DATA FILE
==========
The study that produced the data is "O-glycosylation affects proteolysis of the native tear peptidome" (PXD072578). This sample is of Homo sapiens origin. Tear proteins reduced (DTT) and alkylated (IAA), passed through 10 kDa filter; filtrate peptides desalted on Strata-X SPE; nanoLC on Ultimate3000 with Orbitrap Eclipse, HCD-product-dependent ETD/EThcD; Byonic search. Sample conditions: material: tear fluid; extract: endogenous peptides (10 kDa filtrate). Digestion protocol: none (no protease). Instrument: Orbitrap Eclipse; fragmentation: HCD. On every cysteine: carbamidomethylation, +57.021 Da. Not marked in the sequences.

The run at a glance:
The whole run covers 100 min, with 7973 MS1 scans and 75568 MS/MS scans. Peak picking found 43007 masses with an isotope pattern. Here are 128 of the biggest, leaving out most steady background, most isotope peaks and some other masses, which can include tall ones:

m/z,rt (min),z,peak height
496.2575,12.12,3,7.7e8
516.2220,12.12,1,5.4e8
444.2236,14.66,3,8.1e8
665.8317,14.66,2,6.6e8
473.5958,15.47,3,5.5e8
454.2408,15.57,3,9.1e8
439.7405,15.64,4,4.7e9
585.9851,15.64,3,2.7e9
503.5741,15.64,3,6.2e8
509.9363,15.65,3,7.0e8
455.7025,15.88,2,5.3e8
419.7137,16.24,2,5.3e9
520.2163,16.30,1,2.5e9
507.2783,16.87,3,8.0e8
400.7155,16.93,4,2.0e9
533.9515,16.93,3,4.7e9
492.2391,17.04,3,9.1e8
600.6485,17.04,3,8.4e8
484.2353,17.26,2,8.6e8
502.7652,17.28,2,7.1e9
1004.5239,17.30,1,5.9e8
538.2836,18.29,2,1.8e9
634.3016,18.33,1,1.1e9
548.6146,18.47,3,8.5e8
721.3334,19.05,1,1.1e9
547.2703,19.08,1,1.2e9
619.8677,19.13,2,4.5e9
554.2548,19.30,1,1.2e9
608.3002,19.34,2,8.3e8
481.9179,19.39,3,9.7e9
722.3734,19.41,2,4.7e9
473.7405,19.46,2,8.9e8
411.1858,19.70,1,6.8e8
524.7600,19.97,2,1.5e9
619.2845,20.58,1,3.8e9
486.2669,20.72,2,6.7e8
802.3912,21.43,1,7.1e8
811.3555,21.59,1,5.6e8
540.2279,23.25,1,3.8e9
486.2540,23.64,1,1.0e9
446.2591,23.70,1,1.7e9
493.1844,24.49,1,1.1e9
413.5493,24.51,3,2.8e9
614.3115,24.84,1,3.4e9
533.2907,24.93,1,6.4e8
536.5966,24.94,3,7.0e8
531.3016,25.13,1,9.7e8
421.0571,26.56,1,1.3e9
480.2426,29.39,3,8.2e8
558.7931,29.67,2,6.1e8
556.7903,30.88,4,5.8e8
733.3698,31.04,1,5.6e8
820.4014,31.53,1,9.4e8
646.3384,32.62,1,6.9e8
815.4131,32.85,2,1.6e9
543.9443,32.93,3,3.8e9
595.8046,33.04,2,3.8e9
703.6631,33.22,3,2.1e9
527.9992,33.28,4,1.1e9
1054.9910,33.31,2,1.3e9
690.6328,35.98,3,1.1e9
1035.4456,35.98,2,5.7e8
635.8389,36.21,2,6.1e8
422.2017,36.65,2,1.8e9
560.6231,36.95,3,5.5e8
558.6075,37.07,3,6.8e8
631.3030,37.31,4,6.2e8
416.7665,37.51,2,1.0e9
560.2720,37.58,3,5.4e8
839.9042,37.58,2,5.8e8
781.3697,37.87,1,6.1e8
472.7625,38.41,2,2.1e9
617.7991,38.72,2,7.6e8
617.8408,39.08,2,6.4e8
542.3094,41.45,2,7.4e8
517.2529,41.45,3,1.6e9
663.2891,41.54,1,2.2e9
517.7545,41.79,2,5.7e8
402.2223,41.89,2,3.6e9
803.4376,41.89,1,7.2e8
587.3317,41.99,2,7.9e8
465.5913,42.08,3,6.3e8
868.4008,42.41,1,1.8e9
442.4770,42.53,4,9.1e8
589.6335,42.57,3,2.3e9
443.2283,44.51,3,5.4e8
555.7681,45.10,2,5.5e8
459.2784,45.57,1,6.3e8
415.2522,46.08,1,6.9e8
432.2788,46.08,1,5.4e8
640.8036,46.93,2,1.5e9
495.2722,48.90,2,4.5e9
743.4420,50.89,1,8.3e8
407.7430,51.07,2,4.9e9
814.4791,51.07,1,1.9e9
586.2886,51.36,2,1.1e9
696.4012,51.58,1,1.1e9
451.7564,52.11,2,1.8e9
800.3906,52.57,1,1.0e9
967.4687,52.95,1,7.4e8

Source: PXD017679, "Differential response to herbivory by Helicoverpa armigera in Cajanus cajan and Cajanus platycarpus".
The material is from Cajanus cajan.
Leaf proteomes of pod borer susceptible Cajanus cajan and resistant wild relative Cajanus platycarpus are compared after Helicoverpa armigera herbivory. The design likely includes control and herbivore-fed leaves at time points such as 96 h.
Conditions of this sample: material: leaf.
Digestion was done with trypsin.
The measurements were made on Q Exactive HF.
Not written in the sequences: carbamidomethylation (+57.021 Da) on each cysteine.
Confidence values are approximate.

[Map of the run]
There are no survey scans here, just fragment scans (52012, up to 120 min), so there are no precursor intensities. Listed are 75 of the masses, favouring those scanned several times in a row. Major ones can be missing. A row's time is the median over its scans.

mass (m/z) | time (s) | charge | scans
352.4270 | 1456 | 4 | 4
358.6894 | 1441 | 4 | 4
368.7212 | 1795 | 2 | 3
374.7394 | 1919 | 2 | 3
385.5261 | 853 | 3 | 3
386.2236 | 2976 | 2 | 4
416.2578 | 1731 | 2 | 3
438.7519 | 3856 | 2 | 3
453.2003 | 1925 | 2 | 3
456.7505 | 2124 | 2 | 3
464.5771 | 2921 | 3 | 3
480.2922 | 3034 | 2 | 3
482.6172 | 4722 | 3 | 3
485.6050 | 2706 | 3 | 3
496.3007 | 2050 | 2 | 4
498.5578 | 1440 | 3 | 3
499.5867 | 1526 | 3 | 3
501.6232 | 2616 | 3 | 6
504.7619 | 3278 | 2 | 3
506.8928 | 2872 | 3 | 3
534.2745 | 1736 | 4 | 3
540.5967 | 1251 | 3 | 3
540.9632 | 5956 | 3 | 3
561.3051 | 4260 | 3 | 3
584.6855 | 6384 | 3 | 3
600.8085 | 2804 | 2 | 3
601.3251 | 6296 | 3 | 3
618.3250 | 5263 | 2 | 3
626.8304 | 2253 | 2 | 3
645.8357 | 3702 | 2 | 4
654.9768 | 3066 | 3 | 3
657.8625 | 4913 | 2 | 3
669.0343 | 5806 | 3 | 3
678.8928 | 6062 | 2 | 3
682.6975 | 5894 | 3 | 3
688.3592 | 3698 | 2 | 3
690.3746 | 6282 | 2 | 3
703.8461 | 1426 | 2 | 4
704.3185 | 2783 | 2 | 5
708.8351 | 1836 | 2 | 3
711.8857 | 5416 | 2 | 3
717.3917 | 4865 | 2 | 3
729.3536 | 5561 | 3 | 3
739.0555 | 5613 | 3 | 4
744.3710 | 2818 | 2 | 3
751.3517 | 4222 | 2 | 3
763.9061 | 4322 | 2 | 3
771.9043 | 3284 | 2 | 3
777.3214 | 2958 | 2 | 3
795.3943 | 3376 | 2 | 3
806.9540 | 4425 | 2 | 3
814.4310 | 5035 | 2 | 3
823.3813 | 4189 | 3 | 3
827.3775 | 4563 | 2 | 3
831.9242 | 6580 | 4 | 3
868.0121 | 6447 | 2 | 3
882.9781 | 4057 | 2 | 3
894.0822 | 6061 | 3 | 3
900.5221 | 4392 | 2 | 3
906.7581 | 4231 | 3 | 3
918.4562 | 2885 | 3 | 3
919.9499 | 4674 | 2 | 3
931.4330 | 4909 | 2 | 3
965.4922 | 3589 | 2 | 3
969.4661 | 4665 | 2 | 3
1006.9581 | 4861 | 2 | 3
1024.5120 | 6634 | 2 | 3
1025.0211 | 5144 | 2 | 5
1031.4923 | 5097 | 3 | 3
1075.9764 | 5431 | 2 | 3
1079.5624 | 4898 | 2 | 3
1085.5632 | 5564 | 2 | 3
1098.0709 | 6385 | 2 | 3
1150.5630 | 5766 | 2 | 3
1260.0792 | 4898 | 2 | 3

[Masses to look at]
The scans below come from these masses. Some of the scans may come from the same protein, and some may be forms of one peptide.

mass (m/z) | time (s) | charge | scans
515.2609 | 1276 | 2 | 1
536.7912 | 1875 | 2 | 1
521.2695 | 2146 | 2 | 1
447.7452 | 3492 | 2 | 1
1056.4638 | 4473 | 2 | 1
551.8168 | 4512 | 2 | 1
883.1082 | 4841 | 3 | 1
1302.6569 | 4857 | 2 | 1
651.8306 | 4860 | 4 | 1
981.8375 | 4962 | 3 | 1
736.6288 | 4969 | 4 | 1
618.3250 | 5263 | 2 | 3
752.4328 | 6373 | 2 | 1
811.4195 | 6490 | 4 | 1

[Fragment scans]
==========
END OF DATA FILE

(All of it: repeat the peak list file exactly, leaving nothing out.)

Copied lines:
The study that produced the data is "O-glycosylation affects proteolysis of the native tear peptidome" (PXD072578). This sample is of Homo sapiens origin. Tear proteins reduced (DTT) and alkylated (IAA), passed through 10 kDa filter; filtrate peptides desalted on Strata-X SPE; nanoLC on Ultimate3000 with Orbitrap Eclipse, HCD-product-dependent ETD/EThcD; Byonic search. Sample conditions: material: tear fluid; extract: endogenous peptides (10 kDa filtrate). Digestion protocol: none (no protease). Instrument: Orbitrap Eclipse; fragmentation: HCD. On every cysteine: carbamidomethylation, +57.021 Da. Not marked in the sequences.

The run at a glance:
The whole run covers 100 min, with 7973 MS1 scans and 75568 MS/MS scans. Peak picking found 43007 masses with an isotope pattern. Here are 128 of the biggest, leaving out most steady background, most isotope peaks and some other masses, which can include tall ones:

m/z,rt (min),z,peak height
496.2575,12.12,3,7.7e8
516.2220,12.12,1,5.4e8
444.2236,14.66,3,8.1e8
665.8317,14.66,2,6.6e8
473.5958,15.47,3,5.5e8
454.2408,15.57,3,9.1e8
439.7405,15.64,4,4.7e9
585.9851,15.64,3,2.7e9
503.5741,15.64,3,6.2e8
509.9363,15.65,3,7.0e8
455.7025,15.88,2,5.3e8
419.7137,16.24,2,5.3e9
520.2163,16.30,1,2.5e9
507.2783,16.87,3,8.0e8
400.7155,16.93,4,2.0e9
533.9515,16.93,3,4.7e9
492.2391,17.04,3,9.1e8
600.6485,17.04,3,8.4e8
484.2353,17.26,2,8.6e8
502.7652,17.28,2,7.1e9
1004.5239,17.30,1,5.9e8
538.2836,18.29,2,1.8e9
634.3016,18.33,1,1.1e9
548.6146,18.47,3,8.5e8
721.3334,19.05,1,1.1e9
547.2703,19.08,1,1.2e9
619.8677,19.13,2,4.5e9
554.2548,19.30,1,1.2e9
608.3002,19.34,2,8.3e8
481.9179,19.39,3,9.7e9
722.3734,19.41,2,4.7e9
473.7405,19.46,2,8.9e8
411.1858,19.70,1,6.8e8
524.7600,19.97,2,1.5e9
619.2845,20.58,1,3.8e9
486.2669,20.72,2,6.7e8
802.3912,21.43,1,7.1e8
811.3555,21.59,1,5.6e8
540.2279,23.25,1,3.8e9
486.2540,23.64,1,1.0e9
446.2591,23.70,1,1.7e9
493.1844,24.49,1,1.1e9
413.5493,24.51,3,2.8e9
614.3115,24.84,1,3.4e9
533.2907,24.93,1,6.4e8
536.5966,24.94,3,7.0e8
531.3016,25.13,1,9.7e8
421.0571,26.56,1,1.3e9
480.2426,29.39,3,8.2e8
558.7931,29.67,2,6.1e8
556.7903,30.88,4,5.8e8
733.3698,31.04,1,5.6e8
820.4014,31.53,1,9.4e8
646.3384,32.62,1,6.9e8
815.4131,32.85,2,1.6e9
543.9443,32.93,3,3.8e9
595.8046,33.04,2,3.8e9
703.6631,33.22,3,2.1e9
527.9992,33.28,4,1.1e9
1054.9910,33.31,2,1.3e9
690.6328,35.98,3,1.1e9
1035.4456,35.98,2,5.7e8
635.8389,36.21,2,6.1e8
422.2017,36.65,2,1.8e9
560.6231,36.95,3,5.5e8
558.6075,37.07,3,6.8e8
631.3030,37.31,4,6.2e8
416.7665,37.51,2,1.0e9
560.2720,37.58,3,5.4e8
839.9042,37.58,2,5.8e8
781.3697,37.87,1,6.1e8
472.7625,38.41,2,2.1e9
617.7991,38.72,2,7.6e8
617.8408,39.08,2,6.4e8
542.3094,41.45,2,7.4e8
517.2529,41.45,3,1.6e9
663.2891,41.54,1,2.2e9
517.7545,41.79,2,5.7e8
402.2223,41.89,2,3.6e9
803.4376,41.89,1,7.2e8
587.3317,41.99,2,7.9e8
465.5913,42.08,3,6.3e8
868.4008,42.41,1,1.8e9
442.4770,42.53,4,9.1e8
589.6335,42.57,3,2.3e9
443.2283,44.51,3,5.4e8
555.7681,45.10,2,5.5e8
459.2784,45.57,1,6.3e8
415.2522,46.08,1,6.9e8
432.2788,46.08,1,5.4e8
640.8036,46.93,2,1.5e9
495.2722,48.90,2,4.5e9
743.4420,50.89,1,8.3e8
407.7430,51.07,2,4.9e9
814.4791,51.07,1,1.9e9
586.2886,51.36,2,1.1e9
696.4012,51.58,1,1.1e9
451.7564,52.11,2,1.8e9
800.3906,52.57,1,1.0e9
967.4687,52.95,1,7.4e8

Source: PXD017679, "Differential response to herbivory by Helicoverpa armigera in Cajanus cajan and Cajanus platycarpus".
The material is from Cajanus cajan.
Leaf proteomes of pod borer susceptible Cajanus cajan and resistant wild relative Cajanus platycarpus are compared after Helicoverpa armigera herbivory. The design likely includes control and herbivore-fed leaves at time points such as 96 h.
Conditions of this sample: material: leaf.
Digestion was done with trypsin.
The measurements were made on Q Exactive HF.
Not written in the sequences: carbamidomethylation (+57.021 Da) on each cysteine.
Confidence values are approximate.

[Map of the run]
There are no survey scans here, just fragment scans (52012, up to 120 min), so there are no precursor intensities. Listed are 75 of the masses, favouring those scanned several times in a row. Major ones can be missing. A row's time is the median over its scans.

mass (m/z) | time (s) | charge | scans
352.4270 | 1456 | 4 | 4
358.6894 | 1441 | 4 | 4
368.7212 | 1795 | 2 | 3
374.7394 | 1919 | 2 | 3
385.5261 | 853 | 3 | 3
386.2236 | 2976 | 2 | 4
416.2578 | 1731 | 2 | 3
438.7519 | 3856 | 2 | 3
453.2003 | 1925 | 2 | 3
456.7505 | 2124 | 2 | 3
464.5771 | 2921 | 3 | 3
480.2922 | 3034 | 2 | 3
482.6172 | 4722 | 3 | 3
485.6050 | 2706 | 3 | 3
496.3007 | 2050 | 2 | 4
498.5578 | 1440 | 3 | 3
499.5867 | 1526 | 3 | 3
501.6232 | 2616 | 3 | 6
504.7619 | 3278 | 2 | 3
506.8928 | 2872 | 3 | 3
534.2745 | 1736 | 4 | 3
540.5967 | 1251 | 3 | 3
540.9632 | 5956 | 3 | 3
561.3051 | 4260 | 3 | 3
584.6855 | 6384 | 3 | 3
600.8085 | 2804 | 2 | 3
601.3251 | 6296 | 3 | 3
618.3250 | 5263 | 2 | 3
626.8304 | 2253 | 2 | 3
645.8357 | 3702 | 2 | 4
654.9768 | 3066 | 3 | 3
657.8625 | 4913 | 2 | 3
669.0343 | 5806 | 3 | 3
678.8928 | 6062 | 2 | 3
682.6975 | 5894 | 3 | 3
688.3592 | 3698 | 2 | 3
690.3746 | 6282 | 2 | 3
703.8461 | 1426 | 2 | 4
704.3185 | 2783 | 2 | 5
708.8351 | 1836 | 2 | 3
711.8857 | 5416 | 2 | 3
717.3917 | 4865 | 2 | 3
729.3536 | 5561 | 3 | 3
739.0555 | 5613 | 3 | 4
744.3710 | 2818 | 2 | 3
751.3517 | 4222 | 2 | 3
763.9061 | 4322 | 2 | 3
771.9043 | 3284 | 2 | 3
777.3214 | 2958 | 2 | 3
795.3943 | 3376 | 2 | 3
806.9540 | 4425 | 2 | 3
814.4310 | 5035 | 2 | 3
823.3813 | 4189 | 3 | 3
827.3775 | 4563 | 2 | 3
831.9242 | 6580 | 4 | 3
868.0121 | 6447 | 2 | 3
882.9781 | 4057 | 2 | 3
894.0822 | 6061 | 3 | 3
900.5221 | 4392 | 2 | 3
906.7581 | 4231 | 3 | 3
918.4562 | 2885 | 3 | 3
919.9499 | 4674 | 2 | 3
931.4330 | 4909 | 2 | 3
965.4922 | 3589 | 2 | 3
969.4661 | 4665 | 2 | 3
1006.9581 | 4861 | 2 | 3
1024.5120 | 6634 | 2 | 3
1025.0211 | 5144 | 2 | 5
1031.4923 | 5097 | 3 | 3
1075.9764 | 5431 | 2 | 3
1079.5624 | 4898 | 2 | 3
1085.5632 | 5564 | 2 | 3
1098.0709 | 6385 | 2 | 3
1150.5630 | 5766 | 2 | 3
1260.0792 | 4898 | 2 | 3

[Masses to look at]
The scans below come from these masses. Some of the scans may come from the same protein, and some may be forms of one peptide.

mass (m/z) | time (s) | charge | scans
515.2609 | 1276 | 2 | 1
536.7912 | 1875 | 2 | 1
521.2695 | 2146 | 2 | 1
447.7452 | 3492 | 2 | 1
1056.4638 | 4473 | 2 | 1
551.8168 | 4512 | 2 | 1
883.1082 | 4841 | 3 | 1
1302.6569 | 4857 | 2 | 1
651.8306 | 4860 | 4 | 1
981.8375 | 4962 | 3 | 1
736.6288 | 4969 | 4 | 1
618.3250 | 5263 | 2 | 3
752.4328 | 6373 | 2 | 1
811.4195 | 6490 | 4 | 1

[Fragment scans]